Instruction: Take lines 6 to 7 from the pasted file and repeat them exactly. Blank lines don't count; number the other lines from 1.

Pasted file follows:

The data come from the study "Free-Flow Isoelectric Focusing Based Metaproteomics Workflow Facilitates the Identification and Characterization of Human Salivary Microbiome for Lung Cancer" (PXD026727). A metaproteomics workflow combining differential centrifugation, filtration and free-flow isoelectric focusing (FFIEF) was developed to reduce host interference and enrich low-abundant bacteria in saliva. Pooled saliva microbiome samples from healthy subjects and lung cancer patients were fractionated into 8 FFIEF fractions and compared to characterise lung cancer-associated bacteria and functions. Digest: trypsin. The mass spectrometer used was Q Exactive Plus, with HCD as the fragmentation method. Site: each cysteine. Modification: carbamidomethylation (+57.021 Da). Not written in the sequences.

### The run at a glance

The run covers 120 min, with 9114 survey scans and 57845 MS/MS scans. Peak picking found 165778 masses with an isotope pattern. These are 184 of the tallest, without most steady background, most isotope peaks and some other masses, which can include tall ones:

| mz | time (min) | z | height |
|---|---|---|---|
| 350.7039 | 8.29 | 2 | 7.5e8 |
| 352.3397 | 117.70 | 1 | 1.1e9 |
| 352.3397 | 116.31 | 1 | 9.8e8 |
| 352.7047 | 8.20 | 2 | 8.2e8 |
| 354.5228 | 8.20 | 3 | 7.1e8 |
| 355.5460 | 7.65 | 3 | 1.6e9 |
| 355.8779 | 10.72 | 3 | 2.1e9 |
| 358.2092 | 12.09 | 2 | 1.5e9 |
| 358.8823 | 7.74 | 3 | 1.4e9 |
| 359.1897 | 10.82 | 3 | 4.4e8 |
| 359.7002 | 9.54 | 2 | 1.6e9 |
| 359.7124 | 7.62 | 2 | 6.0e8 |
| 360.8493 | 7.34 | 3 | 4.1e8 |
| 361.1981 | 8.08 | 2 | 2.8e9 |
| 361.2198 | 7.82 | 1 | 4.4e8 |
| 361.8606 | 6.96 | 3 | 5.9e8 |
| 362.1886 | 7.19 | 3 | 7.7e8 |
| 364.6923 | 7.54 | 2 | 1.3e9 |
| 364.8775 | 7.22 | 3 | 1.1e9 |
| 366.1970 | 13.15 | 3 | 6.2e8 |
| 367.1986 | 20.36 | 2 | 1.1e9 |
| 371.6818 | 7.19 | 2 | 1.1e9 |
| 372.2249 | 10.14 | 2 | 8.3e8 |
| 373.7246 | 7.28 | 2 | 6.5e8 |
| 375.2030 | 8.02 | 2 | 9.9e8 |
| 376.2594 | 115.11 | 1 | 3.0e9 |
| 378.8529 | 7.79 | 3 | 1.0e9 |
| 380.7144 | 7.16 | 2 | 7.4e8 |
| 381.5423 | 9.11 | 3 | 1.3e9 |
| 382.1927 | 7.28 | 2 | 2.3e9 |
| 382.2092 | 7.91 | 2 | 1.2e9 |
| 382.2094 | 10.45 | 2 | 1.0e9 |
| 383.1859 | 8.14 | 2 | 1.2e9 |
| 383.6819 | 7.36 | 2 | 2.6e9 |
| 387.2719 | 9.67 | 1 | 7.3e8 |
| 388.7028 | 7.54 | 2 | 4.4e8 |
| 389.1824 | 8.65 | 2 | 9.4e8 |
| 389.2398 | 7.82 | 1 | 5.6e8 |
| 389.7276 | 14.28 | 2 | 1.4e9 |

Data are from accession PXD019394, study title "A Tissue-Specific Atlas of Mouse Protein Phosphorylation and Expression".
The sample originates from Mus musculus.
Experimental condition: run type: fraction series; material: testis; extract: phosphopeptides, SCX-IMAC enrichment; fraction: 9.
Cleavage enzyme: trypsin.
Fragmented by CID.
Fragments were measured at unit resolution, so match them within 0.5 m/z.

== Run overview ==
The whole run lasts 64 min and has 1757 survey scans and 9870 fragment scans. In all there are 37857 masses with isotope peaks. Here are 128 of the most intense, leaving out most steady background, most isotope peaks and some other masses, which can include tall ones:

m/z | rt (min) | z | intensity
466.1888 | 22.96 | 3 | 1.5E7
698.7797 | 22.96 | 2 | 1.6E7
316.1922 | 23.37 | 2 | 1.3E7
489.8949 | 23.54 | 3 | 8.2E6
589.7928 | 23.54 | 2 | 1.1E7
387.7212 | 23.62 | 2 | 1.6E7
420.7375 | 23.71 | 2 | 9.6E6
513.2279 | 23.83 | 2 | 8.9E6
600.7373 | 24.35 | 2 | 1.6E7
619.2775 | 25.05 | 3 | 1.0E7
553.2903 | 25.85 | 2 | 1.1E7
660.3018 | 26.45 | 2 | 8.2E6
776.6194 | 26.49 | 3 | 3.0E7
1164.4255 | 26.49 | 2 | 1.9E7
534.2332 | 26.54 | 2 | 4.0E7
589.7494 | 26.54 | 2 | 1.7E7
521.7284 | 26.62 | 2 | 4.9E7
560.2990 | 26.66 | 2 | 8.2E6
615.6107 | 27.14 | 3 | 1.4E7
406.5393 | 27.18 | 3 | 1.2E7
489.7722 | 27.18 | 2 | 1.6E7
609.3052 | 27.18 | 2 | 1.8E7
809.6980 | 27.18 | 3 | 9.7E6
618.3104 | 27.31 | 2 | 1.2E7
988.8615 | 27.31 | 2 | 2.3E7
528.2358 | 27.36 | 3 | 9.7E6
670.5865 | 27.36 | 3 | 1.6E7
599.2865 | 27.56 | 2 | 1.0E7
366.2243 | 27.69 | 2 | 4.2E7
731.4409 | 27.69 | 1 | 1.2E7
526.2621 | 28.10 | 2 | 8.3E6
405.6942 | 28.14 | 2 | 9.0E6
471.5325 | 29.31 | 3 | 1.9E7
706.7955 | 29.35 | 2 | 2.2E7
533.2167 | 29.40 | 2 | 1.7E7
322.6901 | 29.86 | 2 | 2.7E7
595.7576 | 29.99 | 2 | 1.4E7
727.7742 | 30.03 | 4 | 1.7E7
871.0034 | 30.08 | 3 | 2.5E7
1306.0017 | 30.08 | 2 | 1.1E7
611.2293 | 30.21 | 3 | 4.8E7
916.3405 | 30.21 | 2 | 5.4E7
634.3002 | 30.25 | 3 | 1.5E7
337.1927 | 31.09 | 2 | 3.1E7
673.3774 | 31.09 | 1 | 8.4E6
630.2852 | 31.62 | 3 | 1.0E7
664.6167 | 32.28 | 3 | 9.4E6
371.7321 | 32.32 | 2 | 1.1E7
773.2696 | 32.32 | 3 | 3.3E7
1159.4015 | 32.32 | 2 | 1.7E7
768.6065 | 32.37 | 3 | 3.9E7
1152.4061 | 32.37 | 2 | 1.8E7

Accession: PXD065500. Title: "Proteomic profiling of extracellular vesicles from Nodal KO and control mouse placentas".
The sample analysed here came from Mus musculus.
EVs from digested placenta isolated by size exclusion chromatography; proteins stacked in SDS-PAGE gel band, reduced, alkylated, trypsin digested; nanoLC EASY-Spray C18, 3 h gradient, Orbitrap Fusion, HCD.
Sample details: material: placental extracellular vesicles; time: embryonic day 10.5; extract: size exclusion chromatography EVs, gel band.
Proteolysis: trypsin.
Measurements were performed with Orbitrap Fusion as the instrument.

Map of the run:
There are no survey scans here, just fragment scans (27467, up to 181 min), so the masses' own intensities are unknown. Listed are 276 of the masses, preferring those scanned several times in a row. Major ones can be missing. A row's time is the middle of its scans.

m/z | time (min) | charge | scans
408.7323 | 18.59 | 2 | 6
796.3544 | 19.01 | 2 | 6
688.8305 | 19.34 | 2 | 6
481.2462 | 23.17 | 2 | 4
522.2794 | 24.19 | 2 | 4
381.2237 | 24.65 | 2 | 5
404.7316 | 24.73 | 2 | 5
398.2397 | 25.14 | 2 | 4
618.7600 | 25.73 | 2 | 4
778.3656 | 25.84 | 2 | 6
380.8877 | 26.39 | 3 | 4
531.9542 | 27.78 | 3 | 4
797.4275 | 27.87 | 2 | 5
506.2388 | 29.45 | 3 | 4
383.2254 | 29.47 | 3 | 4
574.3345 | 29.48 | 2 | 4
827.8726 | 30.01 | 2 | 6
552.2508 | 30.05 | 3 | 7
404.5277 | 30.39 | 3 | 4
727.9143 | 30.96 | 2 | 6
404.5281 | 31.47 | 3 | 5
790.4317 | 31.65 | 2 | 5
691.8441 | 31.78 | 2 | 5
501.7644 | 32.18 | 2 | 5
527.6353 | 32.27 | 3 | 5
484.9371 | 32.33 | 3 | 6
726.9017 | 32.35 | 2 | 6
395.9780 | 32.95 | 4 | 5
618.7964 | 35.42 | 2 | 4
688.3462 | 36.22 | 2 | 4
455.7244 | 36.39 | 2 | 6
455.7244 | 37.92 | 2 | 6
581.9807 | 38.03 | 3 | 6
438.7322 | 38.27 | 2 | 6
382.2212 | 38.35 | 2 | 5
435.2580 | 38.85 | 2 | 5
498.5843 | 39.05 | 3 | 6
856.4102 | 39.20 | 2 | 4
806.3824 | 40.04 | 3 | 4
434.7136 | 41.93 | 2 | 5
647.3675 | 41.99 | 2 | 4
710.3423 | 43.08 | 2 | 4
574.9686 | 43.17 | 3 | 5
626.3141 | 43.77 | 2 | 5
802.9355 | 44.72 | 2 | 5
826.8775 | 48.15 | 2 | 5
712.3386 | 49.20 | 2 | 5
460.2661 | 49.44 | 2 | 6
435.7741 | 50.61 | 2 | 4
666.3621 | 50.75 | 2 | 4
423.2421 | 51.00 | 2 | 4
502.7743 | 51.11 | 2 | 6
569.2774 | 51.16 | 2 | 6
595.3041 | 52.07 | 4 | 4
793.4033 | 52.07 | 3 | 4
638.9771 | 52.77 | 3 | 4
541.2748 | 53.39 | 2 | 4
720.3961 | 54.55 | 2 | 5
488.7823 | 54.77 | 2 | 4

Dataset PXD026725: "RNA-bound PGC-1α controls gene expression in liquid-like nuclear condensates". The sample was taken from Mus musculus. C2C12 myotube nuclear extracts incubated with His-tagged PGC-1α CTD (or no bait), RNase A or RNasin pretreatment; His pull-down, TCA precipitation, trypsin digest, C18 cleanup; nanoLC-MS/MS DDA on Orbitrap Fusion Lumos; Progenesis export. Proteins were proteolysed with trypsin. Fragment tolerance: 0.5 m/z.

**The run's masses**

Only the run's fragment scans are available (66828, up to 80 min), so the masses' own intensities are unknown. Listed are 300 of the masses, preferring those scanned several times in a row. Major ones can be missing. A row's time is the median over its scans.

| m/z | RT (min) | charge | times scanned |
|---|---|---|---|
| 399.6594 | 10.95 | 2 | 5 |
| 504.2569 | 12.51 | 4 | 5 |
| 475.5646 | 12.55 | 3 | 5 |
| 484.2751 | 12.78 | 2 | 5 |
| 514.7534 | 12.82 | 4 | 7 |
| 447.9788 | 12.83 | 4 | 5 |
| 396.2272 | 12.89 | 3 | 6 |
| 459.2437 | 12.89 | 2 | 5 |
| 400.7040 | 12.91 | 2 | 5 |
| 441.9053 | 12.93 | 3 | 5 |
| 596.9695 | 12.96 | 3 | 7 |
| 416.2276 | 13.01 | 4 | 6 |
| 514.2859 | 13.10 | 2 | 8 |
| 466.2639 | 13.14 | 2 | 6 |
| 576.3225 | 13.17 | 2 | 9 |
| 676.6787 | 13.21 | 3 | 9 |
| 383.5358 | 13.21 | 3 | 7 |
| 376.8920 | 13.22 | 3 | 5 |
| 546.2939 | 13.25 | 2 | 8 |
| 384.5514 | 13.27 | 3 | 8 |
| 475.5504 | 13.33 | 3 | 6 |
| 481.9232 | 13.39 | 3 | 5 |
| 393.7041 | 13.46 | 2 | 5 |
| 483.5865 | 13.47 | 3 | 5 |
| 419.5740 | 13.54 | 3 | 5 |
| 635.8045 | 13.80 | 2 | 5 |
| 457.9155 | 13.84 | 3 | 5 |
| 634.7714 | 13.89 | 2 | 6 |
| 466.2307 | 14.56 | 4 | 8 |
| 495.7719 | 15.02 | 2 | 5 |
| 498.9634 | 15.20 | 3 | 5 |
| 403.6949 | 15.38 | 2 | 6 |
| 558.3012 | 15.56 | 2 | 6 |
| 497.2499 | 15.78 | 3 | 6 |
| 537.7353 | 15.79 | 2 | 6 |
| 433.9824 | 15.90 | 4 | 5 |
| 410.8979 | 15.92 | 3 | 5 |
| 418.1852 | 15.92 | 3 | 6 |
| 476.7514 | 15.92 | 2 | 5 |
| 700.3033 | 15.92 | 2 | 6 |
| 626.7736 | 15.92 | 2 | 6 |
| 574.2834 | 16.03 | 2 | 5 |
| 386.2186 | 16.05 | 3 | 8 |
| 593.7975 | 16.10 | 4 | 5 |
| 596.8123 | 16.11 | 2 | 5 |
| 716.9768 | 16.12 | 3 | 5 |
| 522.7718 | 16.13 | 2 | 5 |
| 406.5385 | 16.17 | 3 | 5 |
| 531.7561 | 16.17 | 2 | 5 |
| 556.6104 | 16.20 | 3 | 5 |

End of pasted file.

| 350.7039 | 8.29 | 2 | 7.5e8 |
| 352.3397 | 117.70 | 1 | 1.1e9 |